Appeared earlier in the IACIS Newsletter 48 of October 2011.
While preparing a manuscript on high yield synthesis of uniform gold nanoparticles, a discussion on the stability time scale of colloidal dispersions developed in which it seemed appropriate to mention the world record in this: the more than 150 year stability of the gold sols prepared by Michael Faraday. In 1856 Faraday turned his attention to the interaction between light and matter after noticing that very thin films of gold kept the shiny yellow reflection but transmitted green light. He made numerous samples of colloidal gold of which he learned how to obtain the various colors as well as how to make them stable. In 1857 this work was described in the Bakerian lecture to the Royal Society. Many of these samples are lost but according to common knowledge, some of them remain in London.
For the manuscript at hand, a primary source was needed to refer to but whatever we could find; they were all – at best – secondary sources: information collected by others. One of the more explicit sources, the website of a well known manufacturer of colloid scientific equipment, mentions the Science Museum in London. Many other sites and documents do likewise.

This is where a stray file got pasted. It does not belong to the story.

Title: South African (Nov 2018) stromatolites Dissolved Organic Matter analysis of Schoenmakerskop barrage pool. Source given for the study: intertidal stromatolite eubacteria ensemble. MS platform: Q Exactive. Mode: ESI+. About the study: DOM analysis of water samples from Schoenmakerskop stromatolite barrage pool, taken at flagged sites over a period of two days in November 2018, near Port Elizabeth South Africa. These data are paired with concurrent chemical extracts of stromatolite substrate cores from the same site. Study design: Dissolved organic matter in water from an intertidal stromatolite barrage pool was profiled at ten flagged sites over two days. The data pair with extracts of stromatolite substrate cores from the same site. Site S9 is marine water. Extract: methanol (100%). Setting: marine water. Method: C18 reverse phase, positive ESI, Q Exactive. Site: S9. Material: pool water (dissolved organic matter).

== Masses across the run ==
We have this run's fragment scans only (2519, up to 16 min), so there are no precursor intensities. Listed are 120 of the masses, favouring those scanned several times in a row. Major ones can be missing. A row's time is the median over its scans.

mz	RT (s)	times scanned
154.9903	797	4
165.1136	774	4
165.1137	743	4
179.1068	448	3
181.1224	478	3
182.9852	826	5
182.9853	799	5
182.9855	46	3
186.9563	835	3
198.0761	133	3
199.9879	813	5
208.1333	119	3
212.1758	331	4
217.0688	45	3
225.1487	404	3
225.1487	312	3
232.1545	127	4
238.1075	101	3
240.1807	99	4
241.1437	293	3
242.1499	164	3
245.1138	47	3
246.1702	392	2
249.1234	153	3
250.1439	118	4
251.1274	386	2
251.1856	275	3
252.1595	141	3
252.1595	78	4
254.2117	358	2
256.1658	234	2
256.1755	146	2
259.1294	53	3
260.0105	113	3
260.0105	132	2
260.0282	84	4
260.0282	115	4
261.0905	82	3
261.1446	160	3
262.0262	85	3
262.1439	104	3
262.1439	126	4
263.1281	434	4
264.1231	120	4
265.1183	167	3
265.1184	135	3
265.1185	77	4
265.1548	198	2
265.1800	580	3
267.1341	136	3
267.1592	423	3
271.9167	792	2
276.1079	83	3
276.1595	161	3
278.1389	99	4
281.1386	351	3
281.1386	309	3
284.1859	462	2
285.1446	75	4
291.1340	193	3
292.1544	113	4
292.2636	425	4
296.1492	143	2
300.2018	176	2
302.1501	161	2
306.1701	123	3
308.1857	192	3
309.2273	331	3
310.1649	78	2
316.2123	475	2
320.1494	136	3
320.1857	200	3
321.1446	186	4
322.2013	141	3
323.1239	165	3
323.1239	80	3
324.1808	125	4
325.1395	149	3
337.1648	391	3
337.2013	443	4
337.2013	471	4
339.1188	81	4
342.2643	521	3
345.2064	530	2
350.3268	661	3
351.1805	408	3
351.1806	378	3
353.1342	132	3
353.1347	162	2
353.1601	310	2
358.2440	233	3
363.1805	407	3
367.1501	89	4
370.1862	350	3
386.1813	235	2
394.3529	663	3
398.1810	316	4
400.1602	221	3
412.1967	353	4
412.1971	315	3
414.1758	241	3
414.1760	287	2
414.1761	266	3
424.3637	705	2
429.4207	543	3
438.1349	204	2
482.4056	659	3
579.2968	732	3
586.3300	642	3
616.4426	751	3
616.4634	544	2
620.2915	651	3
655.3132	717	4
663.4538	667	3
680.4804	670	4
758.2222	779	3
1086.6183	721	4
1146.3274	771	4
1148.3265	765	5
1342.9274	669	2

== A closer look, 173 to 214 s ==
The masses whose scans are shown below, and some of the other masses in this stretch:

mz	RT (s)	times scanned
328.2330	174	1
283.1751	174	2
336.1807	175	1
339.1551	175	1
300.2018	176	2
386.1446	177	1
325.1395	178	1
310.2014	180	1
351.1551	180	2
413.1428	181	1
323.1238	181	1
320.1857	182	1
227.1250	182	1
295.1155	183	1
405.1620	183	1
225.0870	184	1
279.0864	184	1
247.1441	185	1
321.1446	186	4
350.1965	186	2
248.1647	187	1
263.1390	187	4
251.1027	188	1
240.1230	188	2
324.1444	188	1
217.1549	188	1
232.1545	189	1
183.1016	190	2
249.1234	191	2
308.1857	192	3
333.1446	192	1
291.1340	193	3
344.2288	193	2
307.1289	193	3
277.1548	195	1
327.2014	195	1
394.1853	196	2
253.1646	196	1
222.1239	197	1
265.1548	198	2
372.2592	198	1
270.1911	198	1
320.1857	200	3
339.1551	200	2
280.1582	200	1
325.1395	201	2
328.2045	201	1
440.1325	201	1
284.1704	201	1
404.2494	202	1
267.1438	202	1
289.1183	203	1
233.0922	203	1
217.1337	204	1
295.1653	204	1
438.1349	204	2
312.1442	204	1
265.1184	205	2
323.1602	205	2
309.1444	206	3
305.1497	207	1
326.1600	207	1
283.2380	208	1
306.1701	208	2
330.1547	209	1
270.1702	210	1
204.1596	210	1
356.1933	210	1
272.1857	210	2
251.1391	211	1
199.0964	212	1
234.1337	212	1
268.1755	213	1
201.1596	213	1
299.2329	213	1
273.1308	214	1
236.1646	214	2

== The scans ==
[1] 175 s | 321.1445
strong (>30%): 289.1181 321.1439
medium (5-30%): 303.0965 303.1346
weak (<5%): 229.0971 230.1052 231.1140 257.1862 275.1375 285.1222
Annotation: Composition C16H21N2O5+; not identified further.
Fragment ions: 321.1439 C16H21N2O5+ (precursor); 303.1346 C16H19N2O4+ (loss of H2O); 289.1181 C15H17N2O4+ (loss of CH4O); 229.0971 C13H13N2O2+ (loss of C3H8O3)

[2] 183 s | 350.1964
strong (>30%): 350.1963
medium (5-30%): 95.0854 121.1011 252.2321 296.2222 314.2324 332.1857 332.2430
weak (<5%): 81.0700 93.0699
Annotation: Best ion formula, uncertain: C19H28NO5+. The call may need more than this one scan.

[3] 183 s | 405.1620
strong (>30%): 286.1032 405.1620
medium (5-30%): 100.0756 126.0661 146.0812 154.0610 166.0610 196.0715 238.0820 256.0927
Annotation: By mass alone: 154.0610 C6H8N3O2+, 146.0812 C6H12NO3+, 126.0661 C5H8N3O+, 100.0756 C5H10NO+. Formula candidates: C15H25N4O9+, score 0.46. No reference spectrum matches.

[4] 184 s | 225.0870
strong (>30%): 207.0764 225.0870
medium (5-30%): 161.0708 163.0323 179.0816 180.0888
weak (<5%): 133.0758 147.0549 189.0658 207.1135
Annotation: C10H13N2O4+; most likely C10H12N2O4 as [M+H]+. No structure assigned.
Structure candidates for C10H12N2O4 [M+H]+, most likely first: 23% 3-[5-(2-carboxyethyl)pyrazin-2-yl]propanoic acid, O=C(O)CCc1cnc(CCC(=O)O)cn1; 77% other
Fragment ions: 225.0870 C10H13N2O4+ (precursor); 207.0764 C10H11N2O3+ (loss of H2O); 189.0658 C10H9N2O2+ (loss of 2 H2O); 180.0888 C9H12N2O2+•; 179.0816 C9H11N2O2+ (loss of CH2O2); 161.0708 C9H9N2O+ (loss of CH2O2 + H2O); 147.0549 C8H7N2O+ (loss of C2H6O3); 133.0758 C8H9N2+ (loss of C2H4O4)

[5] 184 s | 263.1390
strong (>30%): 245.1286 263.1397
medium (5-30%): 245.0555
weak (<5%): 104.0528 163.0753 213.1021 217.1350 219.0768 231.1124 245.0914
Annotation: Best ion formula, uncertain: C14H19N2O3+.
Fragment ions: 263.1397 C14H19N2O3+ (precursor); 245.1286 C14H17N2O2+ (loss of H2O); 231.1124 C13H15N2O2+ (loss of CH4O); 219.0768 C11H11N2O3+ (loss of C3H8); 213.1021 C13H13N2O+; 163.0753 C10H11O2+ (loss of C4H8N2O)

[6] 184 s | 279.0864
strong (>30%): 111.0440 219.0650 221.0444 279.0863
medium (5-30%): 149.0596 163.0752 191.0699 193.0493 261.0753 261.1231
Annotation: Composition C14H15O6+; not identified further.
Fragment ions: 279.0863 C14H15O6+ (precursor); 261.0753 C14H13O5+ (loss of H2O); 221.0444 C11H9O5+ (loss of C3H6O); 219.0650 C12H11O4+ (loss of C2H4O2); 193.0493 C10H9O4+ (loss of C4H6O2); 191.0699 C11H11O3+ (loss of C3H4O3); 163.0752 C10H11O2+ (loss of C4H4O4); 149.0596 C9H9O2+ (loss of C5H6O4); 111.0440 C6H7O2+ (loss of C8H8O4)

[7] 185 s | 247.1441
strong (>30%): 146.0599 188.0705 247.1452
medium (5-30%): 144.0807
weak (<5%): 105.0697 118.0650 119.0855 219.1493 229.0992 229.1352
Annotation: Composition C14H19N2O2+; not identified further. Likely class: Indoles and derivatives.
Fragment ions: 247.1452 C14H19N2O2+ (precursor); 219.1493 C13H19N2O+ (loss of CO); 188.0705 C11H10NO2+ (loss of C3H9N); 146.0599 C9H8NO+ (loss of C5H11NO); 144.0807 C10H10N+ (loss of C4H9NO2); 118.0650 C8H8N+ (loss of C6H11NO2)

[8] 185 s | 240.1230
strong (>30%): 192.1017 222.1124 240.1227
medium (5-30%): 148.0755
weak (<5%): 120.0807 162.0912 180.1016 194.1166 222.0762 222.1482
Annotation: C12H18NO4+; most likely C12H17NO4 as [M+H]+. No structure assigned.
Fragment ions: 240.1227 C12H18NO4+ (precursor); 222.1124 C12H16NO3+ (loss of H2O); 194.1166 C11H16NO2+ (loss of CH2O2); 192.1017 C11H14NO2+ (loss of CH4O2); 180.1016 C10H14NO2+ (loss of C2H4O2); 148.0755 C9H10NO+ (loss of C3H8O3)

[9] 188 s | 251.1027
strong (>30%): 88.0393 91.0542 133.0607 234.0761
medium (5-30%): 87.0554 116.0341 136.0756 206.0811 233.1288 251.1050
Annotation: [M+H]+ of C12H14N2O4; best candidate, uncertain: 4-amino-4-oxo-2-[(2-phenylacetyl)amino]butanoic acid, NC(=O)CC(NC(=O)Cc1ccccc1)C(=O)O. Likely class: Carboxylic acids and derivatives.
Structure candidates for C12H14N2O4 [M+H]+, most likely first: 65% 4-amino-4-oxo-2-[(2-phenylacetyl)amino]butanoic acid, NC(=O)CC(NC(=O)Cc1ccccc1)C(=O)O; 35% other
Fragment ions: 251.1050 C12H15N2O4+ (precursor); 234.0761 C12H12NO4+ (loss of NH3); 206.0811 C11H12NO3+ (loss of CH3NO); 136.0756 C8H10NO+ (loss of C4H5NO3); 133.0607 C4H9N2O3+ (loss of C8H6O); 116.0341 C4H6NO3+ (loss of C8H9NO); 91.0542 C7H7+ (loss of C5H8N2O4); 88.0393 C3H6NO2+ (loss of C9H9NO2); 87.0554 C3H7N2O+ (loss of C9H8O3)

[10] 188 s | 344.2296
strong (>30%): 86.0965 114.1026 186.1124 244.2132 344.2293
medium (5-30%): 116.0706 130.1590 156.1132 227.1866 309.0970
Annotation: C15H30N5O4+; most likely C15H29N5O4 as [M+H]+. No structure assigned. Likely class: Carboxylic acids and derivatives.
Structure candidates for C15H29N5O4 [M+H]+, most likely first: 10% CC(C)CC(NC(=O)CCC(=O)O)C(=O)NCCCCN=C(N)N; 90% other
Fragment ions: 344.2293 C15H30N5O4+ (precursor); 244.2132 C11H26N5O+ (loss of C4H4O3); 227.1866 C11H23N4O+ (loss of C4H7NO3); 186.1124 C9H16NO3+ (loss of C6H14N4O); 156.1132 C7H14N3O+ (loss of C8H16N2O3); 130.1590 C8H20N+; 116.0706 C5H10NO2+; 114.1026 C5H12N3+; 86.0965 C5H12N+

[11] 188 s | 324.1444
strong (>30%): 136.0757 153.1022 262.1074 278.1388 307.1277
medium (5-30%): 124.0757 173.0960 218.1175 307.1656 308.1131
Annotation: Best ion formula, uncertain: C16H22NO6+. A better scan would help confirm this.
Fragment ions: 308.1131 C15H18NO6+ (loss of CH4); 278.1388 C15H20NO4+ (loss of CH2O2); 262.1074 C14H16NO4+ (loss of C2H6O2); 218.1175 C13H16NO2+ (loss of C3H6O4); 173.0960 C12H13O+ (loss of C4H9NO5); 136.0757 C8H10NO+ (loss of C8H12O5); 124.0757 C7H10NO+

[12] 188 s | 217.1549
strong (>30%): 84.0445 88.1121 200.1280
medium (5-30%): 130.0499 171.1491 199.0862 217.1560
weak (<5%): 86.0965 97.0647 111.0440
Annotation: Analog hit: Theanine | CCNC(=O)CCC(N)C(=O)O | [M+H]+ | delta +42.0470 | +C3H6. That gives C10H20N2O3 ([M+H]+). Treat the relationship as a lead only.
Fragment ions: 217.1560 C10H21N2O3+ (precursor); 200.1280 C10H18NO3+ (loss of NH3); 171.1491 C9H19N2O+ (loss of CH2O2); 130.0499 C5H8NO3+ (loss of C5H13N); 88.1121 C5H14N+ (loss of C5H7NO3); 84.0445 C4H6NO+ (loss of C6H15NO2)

After sending an electronic request to the conservator of the museum, the following answer was received “The situation is a little bit complex. Until 1999 we had a Faraday exhibit which displayed gold films deposited on watch glasses made by Faraday alongside a tall vessel containing colloidal gold (Zsigmondy’s method) which otherwise had nothing to do with Faraday.” The interesting consequence of this statement by the conservator of the Science Museum could be that there are quite a few false statements about and very likely even pictures of vessels not older than a few years instead of the 155 as claimed!
A further message from the conservator of the Science Museum reveals that some gold sols, of which pictures circulate the internet, could be in the Royal Institution (Ri), also in London. The confirmation came from the Curator of Collections who stated that “They are on permanent display within the Michael Faraday Museum area of the Ri, on the lower ground floor of the building, within the only section of Faraday’s original laboratory that still exists.” In addition, pictures were sent of which one accompanies this article and demonstrates the Tyndall effect that betrays colloidal dispersions.
In conclusion, the gold sols made by Faraday are indeed in London but not in the often mentioned Science museum but in the museum of the Royal Institution. We are happy to have spent some time finding out the truth about these gold sols and not to have merely repeated a false statement.